• Practice healthy habits. One of the best ways to ensure you sleep well is to avoid caffeine, alcohol, and heavily processed foods before bed. Other healthy habits, like exercising throughout the day, can help your sleep, too! Studies have shown that adults who exercised for at least 30 minutes a day slept an average of 15 minutes longer than those who did not exercise. Just be careful not to exercise too close to bedtime, as the endorphins could keep you up! 

 

Tips for Healthy, Hydrated Eyes

 

Eye strain is a common, uncomfortable symptom that results from the daily use of digital screens. Thankfully, you can greatly reduce the frequency of headaches and dry eyes by introducing these habits into your day-to-day: 

 

    • Look away from the screen. Often, we experience eye strain from staring at a screen for too long without a break. We recommend shifting your focus to something other than the screen every 20 minutes, and what you focus on should be 20 feet away. You should look at it for at least 20 seconds. This is known as the 20-20-20 rule and is effective for giving your eyes a much-needed break from screens. If you work on a computer all day, walk in natural light during lunch. Allow your eyes to fixate on the natural environment; don’t just switch to a different screen!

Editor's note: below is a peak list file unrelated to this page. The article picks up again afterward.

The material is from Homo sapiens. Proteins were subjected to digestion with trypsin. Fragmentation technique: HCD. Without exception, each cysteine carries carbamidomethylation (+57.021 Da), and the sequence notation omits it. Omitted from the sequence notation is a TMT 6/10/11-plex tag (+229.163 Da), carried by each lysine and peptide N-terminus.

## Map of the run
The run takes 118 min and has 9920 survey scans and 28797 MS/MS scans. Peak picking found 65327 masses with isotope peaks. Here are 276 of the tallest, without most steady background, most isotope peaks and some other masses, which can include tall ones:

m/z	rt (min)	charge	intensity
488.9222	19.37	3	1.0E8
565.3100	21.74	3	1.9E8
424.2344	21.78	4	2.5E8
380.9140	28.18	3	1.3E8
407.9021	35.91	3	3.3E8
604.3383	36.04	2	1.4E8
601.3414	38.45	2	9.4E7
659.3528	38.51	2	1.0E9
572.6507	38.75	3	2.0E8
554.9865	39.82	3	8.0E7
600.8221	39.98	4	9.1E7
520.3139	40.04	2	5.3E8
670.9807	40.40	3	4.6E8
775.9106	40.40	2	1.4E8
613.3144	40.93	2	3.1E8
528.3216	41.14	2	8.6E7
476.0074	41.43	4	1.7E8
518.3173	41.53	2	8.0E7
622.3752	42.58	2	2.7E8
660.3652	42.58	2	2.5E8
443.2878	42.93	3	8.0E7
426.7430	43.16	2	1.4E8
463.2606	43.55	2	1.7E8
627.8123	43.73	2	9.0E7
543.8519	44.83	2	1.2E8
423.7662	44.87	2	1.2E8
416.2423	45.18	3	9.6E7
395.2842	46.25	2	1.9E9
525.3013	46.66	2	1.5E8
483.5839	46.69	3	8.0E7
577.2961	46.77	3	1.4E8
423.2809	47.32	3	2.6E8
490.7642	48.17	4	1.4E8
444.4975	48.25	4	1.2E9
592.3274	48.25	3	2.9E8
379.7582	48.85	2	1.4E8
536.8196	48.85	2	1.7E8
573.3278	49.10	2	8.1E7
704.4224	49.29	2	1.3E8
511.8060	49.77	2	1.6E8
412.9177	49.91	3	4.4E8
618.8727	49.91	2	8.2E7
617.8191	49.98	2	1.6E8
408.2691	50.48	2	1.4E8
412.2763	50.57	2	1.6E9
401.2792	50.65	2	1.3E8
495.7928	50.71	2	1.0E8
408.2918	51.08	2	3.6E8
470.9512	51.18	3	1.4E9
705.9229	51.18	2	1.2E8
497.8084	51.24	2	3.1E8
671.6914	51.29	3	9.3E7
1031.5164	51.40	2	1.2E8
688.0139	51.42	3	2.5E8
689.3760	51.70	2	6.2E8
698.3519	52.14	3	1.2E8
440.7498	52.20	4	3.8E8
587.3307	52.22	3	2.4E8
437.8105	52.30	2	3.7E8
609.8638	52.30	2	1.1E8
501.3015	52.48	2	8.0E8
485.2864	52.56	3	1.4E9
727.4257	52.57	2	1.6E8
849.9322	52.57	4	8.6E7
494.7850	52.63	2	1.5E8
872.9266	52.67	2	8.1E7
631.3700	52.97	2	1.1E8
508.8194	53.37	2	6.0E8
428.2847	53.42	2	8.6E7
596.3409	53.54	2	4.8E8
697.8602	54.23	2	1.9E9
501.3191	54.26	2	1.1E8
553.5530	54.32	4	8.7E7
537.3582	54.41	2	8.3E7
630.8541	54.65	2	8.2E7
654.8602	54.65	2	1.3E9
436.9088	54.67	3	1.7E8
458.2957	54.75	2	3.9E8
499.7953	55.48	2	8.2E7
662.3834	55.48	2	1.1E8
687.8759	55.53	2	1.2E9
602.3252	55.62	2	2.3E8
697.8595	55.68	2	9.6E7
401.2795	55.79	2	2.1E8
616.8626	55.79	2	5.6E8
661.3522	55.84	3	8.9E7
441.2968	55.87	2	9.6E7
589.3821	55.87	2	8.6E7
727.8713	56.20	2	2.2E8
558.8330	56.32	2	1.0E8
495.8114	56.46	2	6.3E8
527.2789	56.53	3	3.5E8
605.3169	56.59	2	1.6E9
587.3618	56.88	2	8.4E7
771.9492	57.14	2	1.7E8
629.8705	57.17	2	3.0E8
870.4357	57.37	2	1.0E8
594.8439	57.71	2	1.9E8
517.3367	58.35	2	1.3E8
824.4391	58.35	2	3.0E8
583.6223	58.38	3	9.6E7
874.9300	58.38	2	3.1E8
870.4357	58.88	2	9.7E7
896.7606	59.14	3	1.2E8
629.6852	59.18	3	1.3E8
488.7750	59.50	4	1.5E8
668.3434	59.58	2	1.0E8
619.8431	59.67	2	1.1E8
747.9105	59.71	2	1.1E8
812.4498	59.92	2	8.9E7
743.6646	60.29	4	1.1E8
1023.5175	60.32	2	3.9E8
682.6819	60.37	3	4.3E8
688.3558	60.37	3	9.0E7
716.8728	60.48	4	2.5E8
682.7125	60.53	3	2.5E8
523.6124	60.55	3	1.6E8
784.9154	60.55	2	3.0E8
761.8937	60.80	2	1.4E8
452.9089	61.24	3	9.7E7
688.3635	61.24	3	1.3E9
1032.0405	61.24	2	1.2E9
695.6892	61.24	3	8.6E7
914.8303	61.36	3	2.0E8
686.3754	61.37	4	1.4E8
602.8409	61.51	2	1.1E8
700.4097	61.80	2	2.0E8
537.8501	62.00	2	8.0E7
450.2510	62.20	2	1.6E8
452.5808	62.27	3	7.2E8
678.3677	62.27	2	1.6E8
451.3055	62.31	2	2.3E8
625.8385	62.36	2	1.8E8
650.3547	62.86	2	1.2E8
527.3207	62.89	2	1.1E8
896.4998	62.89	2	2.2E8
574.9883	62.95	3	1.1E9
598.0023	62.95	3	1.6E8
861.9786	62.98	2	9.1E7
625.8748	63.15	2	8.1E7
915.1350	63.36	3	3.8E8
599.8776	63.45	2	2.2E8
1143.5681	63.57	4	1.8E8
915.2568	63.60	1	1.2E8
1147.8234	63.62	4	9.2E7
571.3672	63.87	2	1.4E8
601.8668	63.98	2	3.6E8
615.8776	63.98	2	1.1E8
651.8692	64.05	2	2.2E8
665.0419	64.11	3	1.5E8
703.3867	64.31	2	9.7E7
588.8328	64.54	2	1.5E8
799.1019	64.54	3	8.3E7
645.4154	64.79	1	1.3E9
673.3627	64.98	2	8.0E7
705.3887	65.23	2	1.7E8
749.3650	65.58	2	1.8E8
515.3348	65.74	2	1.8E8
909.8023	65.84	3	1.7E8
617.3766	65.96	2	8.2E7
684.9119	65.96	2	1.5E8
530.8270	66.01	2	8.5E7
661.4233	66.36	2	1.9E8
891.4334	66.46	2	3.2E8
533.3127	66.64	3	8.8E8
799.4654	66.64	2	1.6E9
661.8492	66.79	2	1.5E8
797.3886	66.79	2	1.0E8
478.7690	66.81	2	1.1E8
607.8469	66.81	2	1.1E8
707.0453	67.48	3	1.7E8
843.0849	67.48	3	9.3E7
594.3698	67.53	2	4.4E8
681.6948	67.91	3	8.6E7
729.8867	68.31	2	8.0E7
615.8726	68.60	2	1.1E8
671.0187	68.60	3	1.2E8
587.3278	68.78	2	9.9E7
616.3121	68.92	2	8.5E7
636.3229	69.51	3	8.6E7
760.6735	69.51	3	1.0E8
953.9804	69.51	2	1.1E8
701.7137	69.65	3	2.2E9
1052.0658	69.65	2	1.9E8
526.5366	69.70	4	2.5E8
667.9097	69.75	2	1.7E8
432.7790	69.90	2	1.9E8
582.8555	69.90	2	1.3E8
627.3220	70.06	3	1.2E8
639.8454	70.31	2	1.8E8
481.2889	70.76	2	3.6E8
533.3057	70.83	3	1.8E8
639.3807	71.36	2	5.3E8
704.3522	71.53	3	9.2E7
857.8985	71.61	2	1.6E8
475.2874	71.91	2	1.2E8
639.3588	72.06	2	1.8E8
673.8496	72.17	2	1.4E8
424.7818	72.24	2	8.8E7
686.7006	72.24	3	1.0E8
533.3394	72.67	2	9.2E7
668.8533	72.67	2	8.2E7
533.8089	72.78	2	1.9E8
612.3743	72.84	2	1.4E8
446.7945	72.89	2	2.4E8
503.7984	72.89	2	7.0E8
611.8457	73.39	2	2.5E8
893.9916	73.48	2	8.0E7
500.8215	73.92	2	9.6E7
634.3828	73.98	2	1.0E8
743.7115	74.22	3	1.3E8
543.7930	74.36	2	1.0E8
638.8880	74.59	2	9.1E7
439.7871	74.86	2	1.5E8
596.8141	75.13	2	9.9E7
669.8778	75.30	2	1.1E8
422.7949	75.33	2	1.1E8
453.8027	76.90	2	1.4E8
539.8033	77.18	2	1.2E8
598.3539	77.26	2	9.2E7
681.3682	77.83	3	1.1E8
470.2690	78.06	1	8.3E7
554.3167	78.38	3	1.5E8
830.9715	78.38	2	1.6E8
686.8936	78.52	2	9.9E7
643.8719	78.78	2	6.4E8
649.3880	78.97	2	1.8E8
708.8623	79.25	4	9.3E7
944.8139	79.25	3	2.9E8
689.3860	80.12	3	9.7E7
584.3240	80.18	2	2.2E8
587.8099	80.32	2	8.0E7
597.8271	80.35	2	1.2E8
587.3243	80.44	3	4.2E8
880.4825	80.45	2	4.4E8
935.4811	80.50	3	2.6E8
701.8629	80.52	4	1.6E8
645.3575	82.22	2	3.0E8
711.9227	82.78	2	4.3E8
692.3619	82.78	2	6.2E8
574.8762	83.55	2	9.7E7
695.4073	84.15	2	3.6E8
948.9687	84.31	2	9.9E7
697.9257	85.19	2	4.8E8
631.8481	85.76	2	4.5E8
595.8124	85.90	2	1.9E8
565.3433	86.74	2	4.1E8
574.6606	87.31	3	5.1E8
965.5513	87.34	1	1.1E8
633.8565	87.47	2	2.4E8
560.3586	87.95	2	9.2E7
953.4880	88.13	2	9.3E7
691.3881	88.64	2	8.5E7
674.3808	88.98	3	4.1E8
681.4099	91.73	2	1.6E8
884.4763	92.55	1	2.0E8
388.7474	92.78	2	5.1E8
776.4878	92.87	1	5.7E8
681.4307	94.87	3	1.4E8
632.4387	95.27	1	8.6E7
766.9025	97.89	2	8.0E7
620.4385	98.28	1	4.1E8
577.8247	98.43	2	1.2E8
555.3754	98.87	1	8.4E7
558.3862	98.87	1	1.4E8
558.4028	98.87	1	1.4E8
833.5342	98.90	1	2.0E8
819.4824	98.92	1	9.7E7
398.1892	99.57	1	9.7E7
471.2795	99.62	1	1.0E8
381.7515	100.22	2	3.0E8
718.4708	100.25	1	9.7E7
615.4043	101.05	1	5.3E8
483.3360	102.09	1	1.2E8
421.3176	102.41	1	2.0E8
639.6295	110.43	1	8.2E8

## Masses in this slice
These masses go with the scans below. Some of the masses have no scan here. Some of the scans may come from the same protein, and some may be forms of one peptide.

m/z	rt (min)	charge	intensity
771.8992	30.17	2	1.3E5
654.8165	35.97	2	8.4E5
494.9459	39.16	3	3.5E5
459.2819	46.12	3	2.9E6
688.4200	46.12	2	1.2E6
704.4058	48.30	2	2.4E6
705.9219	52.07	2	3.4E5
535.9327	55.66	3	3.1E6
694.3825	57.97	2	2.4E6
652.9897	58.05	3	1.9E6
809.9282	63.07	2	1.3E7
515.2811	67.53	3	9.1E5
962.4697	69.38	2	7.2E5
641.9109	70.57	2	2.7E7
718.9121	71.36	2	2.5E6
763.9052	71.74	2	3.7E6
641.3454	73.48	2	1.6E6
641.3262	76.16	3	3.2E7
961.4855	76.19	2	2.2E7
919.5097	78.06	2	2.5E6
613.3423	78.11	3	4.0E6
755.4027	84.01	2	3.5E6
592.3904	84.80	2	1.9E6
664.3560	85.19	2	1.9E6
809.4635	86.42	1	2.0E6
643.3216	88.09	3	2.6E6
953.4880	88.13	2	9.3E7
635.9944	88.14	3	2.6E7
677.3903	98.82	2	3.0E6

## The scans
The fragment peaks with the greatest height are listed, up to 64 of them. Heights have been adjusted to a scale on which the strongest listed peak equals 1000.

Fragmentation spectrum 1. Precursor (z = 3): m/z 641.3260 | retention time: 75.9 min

• Invest in blue light filters or glasses. These can help reduce eye strain, headaches, and exposure to sleep-disrupting light. 
    • Eat a diet that supports your eye health. Along with the right screen habits, our eyes need certain nutrients to function at their best. Incorporating the following foods into your diet can help protect your vision: 
      • Leafy greens: Spinach, kale, and Swiss chard are rich in lutein and zeaxanthin, antioxidants that protect the eyes.